Wills and Estate Planning
Having a comprehensive estate plan in place is one of the most important things you can do to protect and provide for your family in the event of your death or incapacity. An estate plan typically should include a will as well as documents designed to address incapacity during your lifetime such as powers of attorney (both for health care decisions and for financial decisions) in addition to advance medical directives. More complex estates may also call for the use of one or more trusts.
Last Will & Testament
Your will is the bedrock of a well-rounded estate plan. This important document contains instructions for how your property should be distributed after you pass away. If you have minor children, this is also the document in which you will name a guardian for your children. Wills often also contain language creating testamentary trusts to hold property for your children if you pass away while they are still minors.
Additionally, your will contains the designation of a person (or sometimes an institution such as a bank) to be the executor of your estate. Naming an executor requires careful consideration because the executor will be given the power to handle estate affairs, including paying any estate debts and distributing property according to the provisions of your will.
Powers of Attorney
Power of Attorney for Healthcare
The power of attorney for healthcare (also called the medical power of attorney) is a document that comes into effect if, and only if, you become incapacitated. This document gives an agent named by you the power to articulate medical decisions on your behalf if you are unable to do so for yourself. Note, however, that if you are able to communicate your decisions to others, the agent cannot contradict your instructions. Furthermore, the medical power of attorney does not give the agent the power to make life-or-death decisions, such as the power to instruct health-care providers to remove you from life support (this is done with a living will) or to give a do-not-resuscitate (DNR) order.
Statutory Durable Power of Attorney:
The statutory power of attorney (also sometimes called the “durable power of attorney” or simply “power of attorney”) is a very important document that gives an agent designated by you the power to make certain non-medical decisions for you while you are living. This power of attorney can include the power to authorize financial and/or real property transactions—basically any important decision other than healthcare-related decisions. Unlike the medical power of attorney, a statutory durable power of attorney can be drafted to become effective upon execution—that is, it does not require that you be incapacitated before your agent can act on your behalf. This can be very useful if you need someone to authorize a real estate transaction while you are out-of-town on business, for example. This type of power of attorney can be especially important if you ever do become incapacitated and unable to make decisions for yourself. In some cases, a durable power or attorney, often in conjunction with a medical power of attorney, can be a less-restrictive (and significantly less-expensive) alternative to guardianship over an incapacitated person.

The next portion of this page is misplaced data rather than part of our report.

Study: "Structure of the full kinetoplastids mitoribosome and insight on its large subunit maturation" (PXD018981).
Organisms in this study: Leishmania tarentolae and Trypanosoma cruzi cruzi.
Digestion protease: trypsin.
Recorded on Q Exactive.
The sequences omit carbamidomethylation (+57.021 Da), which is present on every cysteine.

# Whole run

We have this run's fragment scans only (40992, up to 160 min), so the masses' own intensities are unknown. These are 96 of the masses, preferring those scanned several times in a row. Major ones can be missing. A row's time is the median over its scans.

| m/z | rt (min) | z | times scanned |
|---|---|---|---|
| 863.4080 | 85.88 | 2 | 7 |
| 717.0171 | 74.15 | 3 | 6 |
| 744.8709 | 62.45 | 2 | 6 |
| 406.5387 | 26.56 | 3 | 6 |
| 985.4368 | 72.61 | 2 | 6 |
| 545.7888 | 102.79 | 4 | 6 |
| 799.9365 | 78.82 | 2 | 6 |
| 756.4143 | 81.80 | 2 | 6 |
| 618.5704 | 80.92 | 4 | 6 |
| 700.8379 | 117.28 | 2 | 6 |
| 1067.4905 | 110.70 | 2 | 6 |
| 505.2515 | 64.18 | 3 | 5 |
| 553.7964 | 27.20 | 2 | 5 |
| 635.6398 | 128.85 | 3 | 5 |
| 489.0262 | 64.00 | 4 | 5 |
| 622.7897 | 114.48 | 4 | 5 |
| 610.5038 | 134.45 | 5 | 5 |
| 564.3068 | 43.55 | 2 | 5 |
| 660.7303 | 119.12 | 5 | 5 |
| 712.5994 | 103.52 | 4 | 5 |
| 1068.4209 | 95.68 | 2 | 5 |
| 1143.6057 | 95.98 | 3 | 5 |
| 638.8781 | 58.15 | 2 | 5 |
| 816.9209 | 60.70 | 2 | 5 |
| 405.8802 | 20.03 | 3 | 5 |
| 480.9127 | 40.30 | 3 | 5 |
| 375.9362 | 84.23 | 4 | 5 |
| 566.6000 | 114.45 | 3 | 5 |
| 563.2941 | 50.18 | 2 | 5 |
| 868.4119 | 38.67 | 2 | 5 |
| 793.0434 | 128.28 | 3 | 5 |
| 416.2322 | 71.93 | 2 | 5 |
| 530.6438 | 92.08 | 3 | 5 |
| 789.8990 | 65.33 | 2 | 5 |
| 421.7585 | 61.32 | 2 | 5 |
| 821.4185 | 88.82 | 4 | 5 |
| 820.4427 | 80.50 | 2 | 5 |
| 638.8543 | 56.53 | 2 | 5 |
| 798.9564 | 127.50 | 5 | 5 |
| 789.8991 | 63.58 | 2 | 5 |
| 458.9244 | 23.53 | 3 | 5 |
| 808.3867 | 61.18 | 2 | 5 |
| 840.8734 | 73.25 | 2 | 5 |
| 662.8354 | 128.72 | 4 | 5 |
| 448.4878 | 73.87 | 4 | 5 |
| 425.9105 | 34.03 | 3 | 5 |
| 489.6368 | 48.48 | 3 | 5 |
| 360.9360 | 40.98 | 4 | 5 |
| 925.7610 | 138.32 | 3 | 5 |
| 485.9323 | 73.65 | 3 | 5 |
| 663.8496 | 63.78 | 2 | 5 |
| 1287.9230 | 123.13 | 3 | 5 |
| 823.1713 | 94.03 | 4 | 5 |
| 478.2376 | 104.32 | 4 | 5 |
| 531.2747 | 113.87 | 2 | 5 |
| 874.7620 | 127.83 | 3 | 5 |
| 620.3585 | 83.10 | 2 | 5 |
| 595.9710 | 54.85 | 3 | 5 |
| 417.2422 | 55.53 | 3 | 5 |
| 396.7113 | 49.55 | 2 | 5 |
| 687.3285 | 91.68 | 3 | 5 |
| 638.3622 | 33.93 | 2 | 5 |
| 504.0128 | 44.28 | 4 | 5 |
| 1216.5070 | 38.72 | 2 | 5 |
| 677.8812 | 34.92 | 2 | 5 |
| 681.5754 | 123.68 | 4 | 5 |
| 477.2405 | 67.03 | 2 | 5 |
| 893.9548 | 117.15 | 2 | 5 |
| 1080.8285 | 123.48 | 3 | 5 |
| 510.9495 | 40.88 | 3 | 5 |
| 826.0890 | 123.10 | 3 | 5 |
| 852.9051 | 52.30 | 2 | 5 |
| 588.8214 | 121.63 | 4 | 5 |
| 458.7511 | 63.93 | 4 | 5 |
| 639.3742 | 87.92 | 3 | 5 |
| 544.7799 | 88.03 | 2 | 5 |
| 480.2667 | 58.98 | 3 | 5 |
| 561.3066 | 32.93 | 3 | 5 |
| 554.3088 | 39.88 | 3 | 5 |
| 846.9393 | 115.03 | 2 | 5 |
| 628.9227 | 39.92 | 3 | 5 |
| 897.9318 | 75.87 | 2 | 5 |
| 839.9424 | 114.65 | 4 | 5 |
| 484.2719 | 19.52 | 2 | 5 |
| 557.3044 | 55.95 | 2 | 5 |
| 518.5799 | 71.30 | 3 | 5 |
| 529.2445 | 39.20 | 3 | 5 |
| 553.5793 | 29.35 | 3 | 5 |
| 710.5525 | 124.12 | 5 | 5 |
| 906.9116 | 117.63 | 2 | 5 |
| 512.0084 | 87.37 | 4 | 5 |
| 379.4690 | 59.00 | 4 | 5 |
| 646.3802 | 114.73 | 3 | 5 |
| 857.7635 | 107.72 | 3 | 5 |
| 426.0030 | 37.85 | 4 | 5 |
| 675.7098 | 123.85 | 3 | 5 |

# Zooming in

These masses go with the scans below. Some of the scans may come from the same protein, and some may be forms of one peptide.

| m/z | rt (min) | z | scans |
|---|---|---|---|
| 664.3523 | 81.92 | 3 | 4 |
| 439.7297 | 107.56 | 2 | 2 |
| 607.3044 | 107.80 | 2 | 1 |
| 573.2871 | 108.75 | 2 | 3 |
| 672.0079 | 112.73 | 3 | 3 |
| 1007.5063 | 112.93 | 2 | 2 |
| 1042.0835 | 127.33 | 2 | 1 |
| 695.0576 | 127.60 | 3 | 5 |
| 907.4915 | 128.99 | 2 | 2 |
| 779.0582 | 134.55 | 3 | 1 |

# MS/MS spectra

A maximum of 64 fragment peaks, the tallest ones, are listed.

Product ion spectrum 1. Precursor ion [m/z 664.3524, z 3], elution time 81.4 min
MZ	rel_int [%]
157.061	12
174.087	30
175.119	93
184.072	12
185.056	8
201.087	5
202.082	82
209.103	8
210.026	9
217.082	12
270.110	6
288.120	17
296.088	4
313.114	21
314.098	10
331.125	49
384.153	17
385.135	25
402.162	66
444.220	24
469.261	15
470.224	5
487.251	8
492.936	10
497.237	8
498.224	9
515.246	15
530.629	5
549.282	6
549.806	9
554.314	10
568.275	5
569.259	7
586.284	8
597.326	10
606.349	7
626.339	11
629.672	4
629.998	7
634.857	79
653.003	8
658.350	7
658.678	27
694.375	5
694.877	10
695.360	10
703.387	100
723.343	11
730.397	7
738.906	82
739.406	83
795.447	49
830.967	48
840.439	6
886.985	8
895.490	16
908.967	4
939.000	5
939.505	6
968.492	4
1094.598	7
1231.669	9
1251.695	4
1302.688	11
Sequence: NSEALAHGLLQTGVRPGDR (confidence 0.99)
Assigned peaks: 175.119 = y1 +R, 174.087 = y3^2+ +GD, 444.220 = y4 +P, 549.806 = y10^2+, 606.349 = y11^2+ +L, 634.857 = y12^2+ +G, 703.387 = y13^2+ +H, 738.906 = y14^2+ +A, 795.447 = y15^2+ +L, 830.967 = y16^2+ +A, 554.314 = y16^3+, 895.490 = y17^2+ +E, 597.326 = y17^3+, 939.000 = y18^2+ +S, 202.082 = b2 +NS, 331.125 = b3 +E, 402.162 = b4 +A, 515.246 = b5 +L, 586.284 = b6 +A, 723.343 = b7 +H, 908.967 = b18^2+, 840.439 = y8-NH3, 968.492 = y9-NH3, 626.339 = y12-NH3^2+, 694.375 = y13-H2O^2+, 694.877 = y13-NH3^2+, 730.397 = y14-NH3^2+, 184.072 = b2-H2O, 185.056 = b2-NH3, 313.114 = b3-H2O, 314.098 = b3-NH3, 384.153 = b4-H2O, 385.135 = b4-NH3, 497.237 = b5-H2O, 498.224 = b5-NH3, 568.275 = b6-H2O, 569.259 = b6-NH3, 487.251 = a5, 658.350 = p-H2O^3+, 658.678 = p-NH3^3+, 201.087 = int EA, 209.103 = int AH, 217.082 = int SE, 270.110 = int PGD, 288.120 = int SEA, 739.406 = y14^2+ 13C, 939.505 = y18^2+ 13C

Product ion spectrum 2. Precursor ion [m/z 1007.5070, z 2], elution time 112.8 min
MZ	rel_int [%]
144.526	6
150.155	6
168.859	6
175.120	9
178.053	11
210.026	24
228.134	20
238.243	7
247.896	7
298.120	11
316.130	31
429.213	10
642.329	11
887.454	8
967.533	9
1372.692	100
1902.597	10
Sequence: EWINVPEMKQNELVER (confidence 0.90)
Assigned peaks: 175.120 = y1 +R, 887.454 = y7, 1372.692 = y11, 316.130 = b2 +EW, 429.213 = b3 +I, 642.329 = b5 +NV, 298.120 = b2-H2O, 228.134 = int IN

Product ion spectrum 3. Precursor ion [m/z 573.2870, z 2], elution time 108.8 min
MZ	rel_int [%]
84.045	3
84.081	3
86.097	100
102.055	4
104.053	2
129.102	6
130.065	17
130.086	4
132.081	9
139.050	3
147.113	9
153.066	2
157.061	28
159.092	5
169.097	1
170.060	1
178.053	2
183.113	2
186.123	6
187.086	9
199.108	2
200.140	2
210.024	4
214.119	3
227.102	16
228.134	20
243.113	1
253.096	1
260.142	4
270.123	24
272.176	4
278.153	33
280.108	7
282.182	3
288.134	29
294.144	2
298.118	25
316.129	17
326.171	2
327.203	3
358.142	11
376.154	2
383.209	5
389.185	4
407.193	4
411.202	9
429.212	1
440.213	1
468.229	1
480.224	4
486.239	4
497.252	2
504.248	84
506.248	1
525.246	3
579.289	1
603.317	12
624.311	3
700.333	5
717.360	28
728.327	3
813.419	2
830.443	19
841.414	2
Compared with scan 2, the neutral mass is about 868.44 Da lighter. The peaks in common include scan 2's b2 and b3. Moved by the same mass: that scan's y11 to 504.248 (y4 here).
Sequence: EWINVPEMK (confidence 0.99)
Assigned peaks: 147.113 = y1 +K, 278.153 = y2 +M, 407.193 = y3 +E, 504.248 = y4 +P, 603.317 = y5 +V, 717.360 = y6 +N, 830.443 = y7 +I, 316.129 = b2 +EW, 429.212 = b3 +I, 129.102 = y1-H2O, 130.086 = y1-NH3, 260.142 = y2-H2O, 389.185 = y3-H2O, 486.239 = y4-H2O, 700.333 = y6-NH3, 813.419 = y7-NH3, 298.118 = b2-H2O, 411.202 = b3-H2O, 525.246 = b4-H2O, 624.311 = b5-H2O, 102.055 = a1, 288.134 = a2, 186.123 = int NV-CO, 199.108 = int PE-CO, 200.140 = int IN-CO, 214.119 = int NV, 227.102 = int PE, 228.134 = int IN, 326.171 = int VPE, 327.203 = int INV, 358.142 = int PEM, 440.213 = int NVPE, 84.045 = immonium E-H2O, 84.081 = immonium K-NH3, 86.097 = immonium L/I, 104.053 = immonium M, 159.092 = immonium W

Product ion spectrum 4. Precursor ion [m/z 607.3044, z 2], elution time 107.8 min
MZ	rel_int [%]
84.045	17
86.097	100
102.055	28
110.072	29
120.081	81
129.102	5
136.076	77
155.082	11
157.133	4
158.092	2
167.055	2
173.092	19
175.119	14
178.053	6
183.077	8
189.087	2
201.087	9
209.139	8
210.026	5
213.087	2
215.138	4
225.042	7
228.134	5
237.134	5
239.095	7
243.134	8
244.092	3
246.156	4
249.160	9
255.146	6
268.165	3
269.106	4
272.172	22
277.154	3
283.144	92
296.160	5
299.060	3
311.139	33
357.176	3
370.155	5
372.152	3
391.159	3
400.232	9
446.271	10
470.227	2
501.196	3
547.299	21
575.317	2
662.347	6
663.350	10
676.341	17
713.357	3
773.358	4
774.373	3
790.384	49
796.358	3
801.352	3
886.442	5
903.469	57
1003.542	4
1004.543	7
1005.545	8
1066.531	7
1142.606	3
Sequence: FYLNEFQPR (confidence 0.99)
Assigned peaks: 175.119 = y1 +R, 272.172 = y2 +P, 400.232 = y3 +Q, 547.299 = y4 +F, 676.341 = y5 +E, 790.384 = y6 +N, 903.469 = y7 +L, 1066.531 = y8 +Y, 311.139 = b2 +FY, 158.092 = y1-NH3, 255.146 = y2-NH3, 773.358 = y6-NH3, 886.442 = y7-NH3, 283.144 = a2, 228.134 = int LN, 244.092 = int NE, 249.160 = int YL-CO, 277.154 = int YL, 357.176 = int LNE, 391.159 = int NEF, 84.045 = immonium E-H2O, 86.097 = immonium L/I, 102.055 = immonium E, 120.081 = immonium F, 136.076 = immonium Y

Additional Estate Planning Needs
This firm drafts comprehensive estate plans for people with a wide variety of needs. In addition to the documents described above, we draft:
- Appointment of Agent for Disposition of Remains
- Declaration of Guardian in Advance of Need
- HIPAA Release
- Living Will (also called Advanced Directive to Physicians and Family Surrogates)
- Power of Attorney for Child Care Decisions
- Revocable Living Trust
- Special Needs Trust
As you can see, setting up an estate plan is an important step that requires making many important decisions. These decisions should be discussed with your loved ones during your lifetime. You will need to ascertain whether the people you are naming as fiduciaries (such as your executor, trustee, and agent under a power of attorney) are comfortable and capable of handling that responsibility.
It is tempting to put off making an estate plan because of all of the decisions that must be made. We understand that. Remember that while estate planning is a daunting task, an experienced estate planning attorney can help make the process easy for you. We know it can be unsettling to think about what will happen after you pass away, and we will do everything in our power to help you address all of your concerns so that you can feel comfortable knowing that you have a plan in place to protect your loved ones.